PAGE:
And so when his visit did not go that well and he did not give her the praise and recognition she wanted, I wonder if that didn't lay the groundwork for the coming deterioration, insecurity, and lotus blossom confusion? Just speculating here. She might have felt severely disrespected, rejected by him - not that he was that rude or dismissive, but if she had very high hopes, they would have been dashed. Just some random thoughts here.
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PostSubject: Re: RMJK and choosing a Dharma Heir   Sat Jun 30, 2012 2:41 pm

:-) I too have been wondering if Kim Seng's visit did not have a major impact on Jiyu, and will float some "random thoughts"...

I think it cannot be unusual for someone who is 'flying high'--in the sense of their inner life having become for them so much better/happier than before, having trained deeply over a period and had various liberative insights--to have an encounter that starts to throw into focus (even if seen unclearly and peripherally at first) an area of major spiritual doubt. uhoh Shocked eek Da-DAAargh!

I think it very natural for the spirit to long for meaningful communication and connection with others, and to be valued and 'recognised' and not doubted for the sake of this (not for vanity); but as you say, Josh, there are other reasons, including practical ones, why one may seek approval and recognition. Even without the latter, I think that being called into question by someone whom one much esteems spiritually could have a double effect: the shock and dismay of failed rapport and communication; and their expressed doubts perhaps triggering or intensifying doubts of ones own.

Also I think that, for a teacher who feels a sense of responsibility and obligation for those under their care and for running a temple (and for the future of that temple and the generations of as-yet-unknown persons who will want to train), 'becoming a beginner' again and dropping all that one thought one knew may seem the antithesis of what they think is necessary for fulfilling their duties as teacher and head of the temple--big irony and dilemma in Buddhist training!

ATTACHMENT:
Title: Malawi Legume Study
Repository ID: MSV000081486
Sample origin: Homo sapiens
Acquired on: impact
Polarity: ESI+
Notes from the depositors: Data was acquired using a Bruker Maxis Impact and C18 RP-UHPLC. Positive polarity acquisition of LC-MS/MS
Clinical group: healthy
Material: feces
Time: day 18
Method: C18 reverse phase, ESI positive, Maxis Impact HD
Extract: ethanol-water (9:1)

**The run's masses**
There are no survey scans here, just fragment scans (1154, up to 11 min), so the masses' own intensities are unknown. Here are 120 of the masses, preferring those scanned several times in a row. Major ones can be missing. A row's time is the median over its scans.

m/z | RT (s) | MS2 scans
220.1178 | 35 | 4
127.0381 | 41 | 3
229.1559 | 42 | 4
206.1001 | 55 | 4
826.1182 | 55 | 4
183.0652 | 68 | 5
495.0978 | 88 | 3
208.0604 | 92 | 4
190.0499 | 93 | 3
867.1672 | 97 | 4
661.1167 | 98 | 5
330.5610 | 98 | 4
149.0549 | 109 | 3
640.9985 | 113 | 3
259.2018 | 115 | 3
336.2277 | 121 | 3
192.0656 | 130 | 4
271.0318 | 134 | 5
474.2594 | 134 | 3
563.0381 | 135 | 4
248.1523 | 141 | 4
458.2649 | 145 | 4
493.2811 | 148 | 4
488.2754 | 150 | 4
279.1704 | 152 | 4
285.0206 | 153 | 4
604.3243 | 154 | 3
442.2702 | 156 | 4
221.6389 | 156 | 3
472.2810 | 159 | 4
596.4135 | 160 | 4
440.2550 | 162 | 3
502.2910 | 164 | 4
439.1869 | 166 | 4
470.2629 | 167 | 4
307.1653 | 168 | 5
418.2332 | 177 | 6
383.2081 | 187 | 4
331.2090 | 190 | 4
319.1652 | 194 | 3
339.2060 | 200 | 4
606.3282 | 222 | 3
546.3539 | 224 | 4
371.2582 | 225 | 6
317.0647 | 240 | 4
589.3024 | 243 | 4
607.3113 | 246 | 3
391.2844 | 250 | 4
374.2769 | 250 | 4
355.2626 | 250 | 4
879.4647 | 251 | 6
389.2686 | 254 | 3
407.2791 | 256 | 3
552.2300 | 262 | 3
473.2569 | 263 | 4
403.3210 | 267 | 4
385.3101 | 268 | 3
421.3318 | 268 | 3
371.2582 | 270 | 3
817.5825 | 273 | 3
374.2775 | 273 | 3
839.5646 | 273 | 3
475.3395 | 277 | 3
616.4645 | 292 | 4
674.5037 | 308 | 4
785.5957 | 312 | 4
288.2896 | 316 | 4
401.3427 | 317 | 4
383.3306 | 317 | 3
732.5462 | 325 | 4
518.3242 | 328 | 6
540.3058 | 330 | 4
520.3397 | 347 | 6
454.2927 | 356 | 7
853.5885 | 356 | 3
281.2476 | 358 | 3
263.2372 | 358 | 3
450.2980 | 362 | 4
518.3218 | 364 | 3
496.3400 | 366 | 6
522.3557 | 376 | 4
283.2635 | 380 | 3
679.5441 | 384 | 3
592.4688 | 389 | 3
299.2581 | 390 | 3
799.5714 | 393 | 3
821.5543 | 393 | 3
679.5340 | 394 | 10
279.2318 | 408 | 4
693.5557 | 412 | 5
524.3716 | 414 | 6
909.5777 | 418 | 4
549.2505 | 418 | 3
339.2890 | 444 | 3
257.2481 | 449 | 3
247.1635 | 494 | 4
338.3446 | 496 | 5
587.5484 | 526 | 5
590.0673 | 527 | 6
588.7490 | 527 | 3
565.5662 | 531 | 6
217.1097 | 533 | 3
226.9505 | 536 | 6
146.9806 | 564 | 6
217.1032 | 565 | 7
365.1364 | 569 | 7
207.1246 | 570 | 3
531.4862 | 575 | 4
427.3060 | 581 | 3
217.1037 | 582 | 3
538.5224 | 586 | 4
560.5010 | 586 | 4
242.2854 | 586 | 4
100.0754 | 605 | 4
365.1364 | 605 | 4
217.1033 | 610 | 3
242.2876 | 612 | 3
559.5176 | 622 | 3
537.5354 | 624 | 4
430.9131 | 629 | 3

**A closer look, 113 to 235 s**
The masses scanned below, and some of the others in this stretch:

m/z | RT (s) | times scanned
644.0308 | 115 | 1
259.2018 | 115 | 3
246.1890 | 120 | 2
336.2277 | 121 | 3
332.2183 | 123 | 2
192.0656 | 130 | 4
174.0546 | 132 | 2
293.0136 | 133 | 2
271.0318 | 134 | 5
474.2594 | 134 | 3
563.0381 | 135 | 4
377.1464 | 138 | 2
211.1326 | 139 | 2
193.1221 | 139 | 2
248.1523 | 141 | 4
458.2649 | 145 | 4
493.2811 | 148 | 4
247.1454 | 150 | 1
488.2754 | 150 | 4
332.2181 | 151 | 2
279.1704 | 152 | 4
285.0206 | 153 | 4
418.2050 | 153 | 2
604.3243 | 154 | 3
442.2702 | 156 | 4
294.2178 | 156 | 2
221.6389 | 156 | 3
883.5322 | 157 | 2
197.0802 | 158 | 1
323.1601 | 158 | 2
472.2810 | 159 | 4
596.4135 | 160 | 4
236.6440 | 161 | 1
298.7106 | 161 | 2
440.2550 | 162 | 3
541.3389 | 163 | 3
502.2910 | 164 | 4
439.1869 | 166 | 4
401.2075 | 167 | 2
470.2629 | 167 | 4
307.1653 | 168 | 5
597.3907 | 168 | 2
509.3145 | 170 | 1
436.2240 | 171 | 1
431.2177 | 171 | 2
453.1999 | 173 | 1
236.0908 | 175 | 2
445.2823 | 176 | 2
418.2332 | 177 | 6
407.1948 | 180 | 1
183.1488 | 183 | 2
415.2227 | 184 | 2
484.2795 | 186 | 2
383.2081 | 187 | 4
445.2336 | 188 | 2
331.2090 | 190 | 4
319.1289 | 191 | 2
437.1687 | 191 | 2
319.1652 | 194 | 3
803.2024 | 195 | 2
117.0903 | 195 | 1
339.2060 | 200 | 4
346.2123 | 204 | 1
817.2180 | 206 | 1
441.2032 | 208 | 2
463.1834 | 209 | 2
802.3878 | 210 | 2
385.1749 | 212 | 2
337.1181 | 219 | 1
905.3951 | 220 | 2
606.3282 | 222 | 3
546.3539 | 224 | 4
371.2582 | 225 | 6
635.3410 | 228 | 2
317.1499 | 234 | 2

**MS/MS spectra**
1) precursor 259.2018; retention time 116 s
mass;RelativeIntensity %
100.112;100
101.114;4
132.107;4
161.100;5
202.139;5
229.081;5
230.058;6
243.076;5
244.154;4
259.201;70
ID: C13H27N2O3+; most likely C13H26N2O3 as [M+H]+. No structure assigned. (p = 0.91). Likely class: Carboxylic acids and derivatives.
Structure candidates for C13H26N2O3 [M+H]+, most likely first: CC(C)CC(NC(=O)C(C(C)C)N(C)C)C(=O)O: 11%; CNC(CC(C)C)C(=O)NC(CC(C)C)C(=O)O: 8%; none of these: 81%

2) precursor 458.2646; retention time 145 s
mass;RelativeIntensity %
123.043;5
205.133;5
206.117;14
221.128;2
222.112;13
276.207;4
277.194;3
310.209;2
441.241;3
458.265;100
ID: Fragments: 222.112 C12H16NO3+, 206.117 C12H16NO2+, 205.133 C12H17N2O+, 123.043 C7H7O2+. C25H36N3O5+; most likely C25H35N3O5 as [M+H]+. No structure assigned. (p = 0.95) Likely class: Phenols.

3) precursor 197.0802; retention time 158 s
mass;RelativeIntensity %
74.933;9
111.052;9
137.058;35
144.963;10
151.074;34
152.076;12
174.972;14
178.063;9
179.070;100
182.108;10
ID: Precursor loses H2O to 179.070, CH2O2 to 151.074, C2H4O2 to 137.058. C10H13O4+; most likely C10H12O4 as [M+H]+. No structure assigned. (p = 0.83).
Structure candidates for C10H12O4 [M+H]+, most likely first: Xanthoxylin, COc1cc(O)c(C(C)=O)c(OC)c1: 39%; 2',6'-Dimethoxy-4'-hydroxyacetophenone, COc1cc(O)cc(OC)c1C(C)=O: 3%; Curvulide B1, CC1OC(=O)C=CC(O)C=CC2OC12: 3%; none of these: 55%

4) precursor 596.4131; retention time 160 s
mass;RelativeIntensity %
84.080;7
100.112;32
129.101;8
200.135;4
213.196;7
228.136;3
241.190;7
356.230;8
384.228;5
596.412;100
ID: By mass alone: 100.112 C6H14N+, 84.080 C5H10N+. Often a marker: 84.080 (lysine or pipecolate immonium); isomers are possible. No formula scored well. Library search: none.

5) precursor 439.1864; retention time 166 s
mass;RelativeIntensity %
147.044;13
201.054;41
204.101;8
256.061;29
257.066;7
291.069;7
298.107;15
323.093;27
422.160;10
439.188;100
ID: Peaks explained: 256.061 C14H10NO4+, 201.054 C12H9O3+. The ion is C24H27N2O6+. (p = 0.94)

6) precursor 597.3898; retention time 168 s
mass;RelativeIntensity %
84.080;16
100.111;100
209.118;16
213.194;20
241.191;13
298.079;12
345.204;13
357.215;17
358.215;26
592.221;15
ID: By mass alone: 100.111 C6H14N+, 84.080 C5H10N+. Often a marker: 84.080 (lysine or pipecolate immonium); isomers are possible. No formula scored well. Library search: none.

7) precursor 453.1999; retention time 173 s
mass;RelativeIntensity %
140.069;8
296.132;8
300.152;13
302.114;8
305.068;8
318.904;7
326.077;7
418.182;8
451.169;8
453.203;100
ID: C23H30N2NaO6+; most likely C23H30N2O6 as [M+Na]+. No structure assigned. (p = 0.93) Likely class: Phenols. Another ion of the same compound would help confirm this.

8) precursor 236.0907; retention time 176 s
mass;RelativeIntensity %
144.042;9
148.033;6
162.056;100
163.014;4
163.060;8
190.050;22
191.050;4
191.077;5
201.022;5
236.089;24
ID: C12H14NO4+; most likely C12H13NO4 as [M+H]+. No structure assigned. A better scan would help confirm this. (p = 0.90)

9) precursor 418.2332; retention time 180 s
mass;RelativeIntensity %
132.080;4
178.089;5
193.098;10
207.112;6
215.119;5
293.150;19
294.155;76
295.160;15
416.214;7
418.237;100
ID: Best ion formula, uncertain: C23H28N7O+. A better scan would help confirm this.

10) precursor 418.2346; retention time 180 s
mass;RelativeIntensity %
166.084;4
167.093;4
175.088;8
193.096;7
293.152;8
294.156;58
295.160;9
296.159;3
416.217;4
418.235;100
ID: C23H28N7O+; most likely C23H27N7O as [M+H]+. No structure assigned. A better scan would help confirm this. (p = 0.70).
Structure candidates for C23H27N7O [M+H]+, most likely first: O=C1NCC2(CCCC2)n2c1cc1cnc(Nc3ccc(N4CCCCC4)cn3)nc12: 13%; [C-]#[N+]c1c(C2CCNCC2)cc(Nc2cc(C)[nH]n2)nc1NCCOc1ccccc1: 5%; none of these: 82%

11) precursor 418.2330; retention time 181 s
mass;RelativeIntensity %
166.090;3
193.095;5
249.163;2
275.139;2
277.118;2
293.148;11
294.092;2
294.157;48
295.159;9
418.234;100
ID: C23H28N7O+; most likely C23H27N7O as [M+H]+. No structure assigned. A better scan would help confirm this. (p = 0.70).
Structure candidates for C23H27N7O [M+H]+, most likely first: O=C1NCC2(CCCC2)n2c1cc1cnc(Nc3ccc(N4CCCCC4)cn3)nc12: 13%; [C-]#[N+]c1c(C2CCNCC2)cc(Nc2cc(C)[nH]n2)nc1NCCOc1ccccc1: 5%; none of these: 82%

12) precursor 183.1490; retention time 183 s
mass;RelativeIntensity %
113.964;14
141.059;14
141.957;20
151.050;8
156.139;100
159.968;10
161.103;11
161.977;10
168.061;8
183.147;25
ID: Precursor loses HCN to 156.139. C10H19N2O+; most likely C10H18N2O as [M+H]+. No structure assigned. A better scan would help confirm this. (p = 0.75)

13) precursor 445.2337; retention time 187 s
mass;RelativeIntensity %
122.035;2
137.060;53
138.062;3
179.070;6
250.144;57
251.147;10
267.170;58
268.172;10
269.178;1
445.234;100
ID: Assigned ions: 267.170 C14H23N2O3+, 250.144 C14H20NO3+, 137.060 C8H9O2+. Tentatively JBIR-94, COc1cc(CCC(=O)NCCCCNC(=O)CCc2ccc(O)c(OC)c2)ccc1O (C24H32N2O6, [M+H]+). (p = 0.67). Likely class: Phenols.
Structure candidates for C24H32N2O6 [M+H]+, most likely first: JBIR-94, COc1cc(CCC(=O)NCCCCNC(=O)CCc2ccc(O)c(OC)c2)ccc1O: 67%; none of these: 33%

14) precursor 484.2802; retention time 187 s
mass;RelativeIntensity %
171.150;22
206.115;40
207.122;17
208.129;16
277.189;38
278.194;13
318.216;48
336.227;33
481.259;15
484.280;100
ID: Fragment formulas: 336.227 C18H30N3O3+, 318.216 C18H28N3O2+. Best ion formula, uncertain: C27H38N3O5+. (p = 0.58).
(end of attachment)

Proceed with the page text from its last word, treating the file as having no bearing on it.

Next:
When one comes up against a major spiritual question--particularly if one was not expecting it, having assumed that all would be clearer and clearer and more and more wonderful (because maybe for a long time ones life did get more and more wonderful)--if it looks big and dark and scary, the first response may be to hope one is just imagining it and that it will go away; but if it doesn't, I have various theories why the head of a training-temple might put off looking at it, e.g a) there's no one around whom they look up to who tells them "Always be willing to be a beginner" and keeps driving the point home, b) they may just look forward to scheduled dhyanaland as a way of escape--it's healthier than booze, but like the latter the problem's still there when they come back...but then just take another shot next period (though this may eventually lose its lustre), c) the aforementioned antithesis ("Who or what is going to look after this place and help these people if I take an unknown period to be an ignoramus?"), d) they may wonder who would be willing to foot the bill for them to not know the answers... All this apart from the mighty dread known to monk and lay alike--that one may lose everything one thought one knew and all comes tumbling down...

I will go eat a salad and watch an online episode of Eureka to lighten myself up! ;-)